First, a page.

A long, long time ago, on a server far away, there were iterations of SarahAtlee.com that I coded from the ground up. No more. Web design is not my area of expertise. My time is better spent doing what I do best - making pictures. So I delegate. Try it on, it's so roomy!

Boundaries Around my Creative Time

This is something all artists (really, all independent workers) must face. Making pictures is the most important thing I do. Why on Earth would I want to do dishes or go to the grocery store instead of painting? Because sometimes I let the minutiae of daily life distract me.

All it takes to correct this pattern is giving myself permission to let the small stuff go. After all, is anyone going to remember that I did the dishes today? Nuh-uh. If I use that time to create a beautiful object that a collector brings into their home, that's time well spent.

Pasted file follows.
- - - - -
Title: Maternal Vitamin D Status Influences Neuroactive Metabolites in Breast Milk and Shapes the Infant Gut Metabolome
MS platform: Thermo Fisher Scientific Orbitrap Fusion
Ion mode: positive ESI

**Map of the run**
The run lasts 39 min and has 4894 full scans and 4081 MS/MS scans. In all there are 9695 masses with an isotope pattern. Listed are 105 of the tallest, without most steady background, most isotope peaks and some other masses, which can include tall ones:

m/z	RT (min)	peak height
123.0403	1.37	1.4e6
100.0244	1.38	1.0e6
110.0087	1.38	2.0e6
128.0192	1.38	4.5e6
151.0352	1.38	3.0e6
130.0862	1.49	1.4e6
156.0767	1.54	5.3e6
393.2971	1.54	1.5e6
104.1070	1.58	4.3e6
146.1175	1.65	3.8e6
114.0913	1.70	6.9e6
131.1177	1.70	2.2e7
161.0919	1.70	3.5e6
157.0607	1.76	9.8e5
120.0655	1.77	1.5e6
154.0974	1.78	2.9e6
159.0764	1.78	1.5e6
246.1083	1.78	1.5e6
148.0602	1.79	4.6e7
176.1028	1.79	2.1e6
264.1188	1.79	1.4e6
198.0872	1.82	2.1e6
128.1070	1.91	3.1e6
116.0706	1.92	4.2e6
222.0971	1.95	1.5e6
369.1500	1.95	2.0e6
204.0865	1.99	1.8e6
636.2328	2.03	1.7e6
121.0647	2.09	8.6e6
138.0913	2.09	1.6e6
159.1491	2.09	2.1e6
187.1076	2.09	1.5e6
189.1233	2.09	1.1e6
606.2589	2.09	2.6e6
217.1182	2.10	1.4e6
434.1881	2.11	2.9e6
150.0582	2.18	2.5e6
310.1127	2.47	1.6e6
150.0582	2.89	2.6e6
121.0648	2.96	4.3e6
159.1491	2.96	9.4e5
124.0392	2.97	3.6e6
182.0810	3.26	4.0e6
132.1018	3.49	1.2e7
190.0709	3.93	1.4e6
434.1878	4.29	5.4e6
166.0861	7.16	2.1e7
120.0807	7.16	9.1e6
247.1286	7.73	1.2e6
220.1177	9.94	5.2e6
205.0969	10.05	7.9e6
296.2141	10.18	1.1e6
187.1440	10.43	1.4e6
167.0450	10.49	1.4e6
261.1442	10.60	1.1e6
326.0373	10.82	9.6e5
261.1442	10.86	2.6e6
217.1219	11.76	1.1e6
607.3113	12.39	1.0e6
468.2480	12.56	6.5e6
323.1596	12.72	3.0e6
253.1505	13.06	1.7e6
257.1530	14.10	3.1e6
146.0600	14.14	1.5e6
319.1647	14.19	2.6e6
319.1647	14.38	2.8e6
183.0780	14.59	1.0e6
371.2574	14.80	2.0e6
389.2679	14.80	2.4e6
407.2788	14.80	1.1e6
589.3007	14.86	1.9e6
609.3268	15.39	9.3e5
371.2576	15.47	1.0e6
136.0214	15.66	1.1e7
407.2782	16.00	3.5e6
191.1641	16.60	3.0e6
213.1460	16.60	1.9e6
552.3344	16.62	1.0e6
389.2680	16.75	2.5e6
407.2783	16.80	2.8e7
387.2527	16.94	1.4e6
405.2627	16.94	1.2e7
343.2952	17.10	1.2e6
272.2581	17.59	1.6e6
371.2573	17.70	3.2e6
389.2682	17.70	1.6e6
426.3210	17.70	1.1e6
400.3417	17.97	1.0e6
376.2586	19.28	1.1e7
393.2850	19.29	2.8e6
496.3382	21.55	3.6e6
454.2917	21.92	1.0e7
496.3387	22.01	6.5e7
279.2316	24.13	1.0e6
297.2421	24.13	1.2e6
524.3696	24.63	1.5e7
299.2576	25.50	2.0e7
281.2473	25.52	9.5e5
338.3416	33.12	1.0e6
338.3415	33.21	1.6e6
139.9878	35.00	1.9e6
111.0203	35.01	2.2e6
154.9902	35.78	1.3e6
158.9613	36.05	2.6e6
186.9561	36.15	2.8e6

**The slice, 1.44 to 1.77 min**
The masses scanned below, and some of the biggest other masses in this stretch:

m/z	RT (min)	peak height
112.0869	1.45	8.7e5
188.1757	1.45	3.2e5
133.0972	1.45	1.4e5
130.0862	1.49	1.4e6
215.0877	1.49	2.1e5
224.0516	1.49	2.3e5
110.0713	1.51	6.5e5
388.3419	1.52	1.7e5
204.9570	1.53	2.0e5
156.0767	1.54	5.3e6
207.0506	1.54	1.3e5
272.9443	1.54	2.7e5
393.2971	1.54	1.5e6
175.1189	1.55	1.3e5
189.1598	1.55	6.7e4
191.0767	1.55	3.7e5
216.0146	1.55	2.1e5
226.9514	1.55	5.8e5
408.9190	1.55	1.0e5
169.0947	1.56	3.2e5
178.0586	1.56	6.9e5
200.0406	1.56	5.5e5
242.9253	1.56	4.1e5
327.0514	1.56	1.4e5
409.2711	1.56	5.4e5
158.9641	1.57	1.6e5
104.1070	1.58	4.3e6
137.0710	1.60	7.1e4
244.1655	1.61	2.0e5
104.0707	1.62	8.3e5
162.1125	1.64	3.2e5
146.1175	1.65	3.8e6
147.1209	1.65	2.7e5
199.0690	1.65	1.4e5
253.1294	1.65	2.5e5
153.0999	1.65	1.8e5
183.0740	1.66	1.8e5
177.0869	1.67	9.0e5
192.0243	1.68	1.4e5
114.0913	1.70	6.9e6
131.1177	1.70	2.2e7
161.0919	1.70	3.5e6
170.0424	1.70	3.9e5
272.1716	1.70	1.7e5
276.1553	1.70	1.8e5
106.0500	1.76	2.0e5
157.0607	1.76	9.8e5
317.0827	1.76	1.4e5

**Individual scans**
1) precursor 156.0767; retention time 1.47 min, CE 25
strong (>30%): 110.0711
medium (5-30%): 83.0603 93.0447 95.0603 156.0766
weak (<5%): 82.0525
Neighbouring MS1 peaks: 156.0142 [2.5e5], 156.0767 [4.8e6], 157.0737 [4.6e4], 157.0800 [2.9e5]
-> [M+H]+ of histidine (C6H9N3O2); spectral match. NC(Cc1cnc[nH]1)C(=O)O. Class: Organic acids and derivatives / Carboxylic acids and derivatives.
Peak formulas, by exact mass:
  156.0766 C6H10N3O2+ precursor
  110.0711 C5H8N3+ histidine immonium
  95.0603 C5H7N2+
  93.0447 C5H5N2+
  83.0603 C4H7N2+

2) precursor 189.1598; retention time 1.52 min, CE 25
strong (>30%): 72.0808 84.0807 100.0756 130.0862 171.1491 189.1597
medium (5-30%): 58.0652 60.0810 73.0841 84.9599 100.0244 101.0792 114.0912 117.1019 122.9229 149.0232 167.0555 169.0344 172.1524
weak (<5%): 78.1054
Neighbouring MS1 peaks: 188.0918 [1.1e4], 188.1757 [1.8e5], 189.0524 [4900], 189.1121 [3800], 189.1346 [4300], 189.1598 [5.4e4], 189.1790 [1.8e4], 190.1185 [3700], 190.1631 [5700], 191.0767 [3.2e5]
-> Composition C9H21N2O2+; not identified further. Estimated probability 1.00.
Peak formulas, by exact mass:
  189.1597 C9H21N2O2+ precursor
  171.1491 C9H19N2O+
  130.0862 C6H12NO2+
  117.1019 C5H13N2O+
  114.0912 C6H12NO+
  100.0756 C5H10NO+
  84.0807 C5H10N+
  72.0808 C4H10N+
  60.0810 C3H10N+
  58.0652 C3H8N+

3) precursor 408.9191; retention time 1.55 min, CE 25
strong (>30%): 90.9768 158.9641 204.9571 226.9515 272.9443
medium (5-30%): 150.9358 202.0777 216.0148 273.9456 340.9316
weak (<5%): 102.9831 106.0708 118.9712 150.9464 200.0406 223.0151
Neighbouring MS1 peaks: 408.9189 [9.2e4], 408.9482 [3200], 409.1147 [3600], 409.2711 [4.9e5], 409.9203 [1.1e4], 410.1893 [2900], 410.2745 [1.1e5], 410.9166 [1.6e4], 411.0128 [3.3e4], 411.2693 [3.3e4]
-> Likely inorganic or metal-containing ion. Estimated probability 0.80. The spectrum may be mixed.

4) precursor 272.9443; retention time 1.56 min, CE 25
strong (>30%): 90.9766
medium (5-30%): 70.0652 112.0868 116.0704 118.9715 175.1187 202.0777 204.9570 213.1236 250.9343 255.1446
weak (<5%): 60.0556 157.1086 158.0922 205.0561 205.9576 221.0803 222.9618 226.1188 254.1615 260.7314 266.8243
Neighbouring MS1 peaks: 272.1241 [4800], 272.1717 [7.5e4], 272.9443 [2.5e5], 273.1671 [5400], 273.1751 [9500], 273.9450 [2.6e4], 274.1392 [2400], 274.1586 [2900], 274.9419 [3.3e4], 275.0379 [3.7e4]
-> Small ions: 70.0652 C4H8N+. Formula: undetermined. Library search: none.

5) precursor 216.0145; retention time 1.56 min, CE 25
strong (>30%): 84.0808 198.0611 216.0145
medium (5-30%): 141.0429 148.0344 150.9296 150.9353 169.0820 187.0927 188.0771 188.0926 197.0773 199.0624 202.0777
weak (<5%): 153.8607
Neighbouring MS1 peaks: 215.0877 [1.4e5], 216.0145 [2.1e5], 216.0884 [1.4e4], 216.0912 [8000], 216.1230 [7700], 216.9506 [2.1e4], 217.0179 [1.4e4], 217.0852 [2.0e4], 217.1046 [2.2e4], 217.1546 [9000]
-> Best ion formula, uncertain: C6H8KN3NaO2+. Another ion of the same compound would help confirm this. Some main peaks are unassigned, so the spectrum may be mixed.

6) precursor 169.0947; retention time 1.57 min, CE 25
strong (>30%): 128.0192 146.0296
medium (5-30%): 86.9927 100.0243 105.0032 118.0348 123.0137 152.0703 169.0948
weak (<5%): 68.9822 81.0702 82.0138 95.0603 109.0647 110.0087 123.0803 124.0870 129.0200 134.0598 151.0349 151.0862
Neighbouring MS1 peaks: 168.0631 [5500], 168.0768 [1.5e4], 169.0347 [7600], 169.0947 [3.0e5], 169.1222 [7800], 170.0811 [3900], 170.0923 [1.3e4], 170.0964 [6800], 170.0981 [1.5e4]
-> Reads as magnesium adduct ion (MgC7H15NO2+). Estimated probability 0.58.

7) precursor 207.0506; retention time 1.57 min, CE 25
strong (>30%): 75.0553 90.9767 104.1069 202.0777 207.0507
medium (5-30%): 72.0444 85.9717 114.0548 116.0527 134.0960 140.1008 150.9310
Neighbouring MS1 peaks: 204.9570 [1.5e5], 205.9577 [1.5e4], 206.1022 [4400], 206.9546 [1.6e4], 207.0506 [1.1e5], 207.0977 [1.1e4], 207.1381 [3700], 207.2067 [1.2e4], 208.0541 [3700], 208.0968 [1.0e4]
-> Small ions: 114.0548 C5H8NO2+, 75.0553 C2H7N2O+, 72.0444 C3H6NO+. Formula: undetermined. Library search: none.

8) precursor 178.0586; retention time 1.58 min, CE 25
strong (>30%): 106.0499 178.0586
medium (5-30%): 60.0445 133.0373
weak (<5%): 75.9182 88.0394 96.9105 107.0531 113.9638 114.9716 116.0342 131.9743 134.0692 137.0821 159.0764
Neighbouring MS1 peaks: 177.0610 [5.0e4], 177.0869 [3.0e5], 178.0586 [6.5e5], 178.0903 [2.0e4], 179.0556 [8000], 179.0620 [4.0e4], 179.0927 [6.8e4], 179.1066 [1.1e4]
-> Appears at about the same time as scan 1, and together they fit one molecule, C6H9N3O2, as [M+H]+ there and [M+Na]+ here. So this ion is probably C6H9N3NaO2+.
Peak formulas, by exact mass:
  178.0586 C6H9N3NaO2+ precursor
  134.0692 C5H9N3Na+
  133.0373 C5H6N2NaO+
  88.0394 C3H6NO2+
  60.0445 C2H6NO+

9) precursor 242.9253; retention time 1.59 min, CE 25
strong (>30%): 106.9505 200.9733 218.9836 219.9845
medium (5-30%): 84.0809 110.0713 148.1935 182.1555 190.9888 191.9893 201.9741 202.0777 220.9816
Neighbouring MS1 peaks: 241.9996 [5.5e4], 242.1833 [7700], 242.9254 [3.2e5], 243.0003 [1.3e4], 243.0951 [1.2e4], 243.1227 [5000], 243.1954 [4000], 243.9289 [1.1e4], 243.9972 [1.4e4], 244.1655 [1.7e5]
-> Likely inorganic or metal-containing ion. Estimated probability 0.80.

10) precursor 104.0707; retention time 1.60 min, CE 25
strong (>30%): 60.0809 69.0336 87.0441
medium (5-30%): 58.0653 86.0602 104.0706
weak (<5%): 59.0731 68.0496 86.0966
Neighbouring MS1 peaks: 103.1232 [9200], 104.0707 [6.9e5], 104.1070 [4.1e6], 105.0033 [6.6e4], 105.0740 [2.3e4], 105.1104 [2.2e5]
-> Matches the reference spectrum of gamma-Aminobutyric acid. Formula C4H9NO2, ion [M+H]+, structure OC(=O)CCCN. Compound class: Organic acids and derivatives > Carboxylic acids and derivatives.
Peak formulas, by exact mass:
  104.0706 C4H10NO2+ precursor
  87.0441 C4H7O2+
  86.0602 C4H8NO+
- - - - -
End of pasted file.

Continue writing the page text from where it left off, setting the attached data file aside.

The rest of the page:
Orange, acrylic on canvas, 4 x 4 inches, 2014 by Sarah Atlee. Private commission.

Orange, acrylic on canvas, 4 x 4 inches, 2014 by Sarah Atlee. Private commission.

What are you thankful for? Express your gratitude in the comments below.

Read Coffee, Sleep, Paper - In Gratitude, Part 1 Read Monkeys, Quilts, and Toilet Art - In Gratitude, Part 3 Read It's the Little Things - In Gratitude, Part 4 Read Bonus Gratitude!


Marketing. BOOM.

These days I'm spending most of my workday painting, since my new solo exhibition is right around the corner. Yesterday was a little different. 20140306 postcards on desk

11:15 a.m. : Postcards arrive

I ordered my postcards from a new (to me) printer this time around. Their turnaround time was a little longer than I expected, but their rates are very competetive and the print quality came out looking great.


12:30 p.m. : Unpack postcards and affix address labels

Soundtrack: Valerie June, Pushin' Against a Stone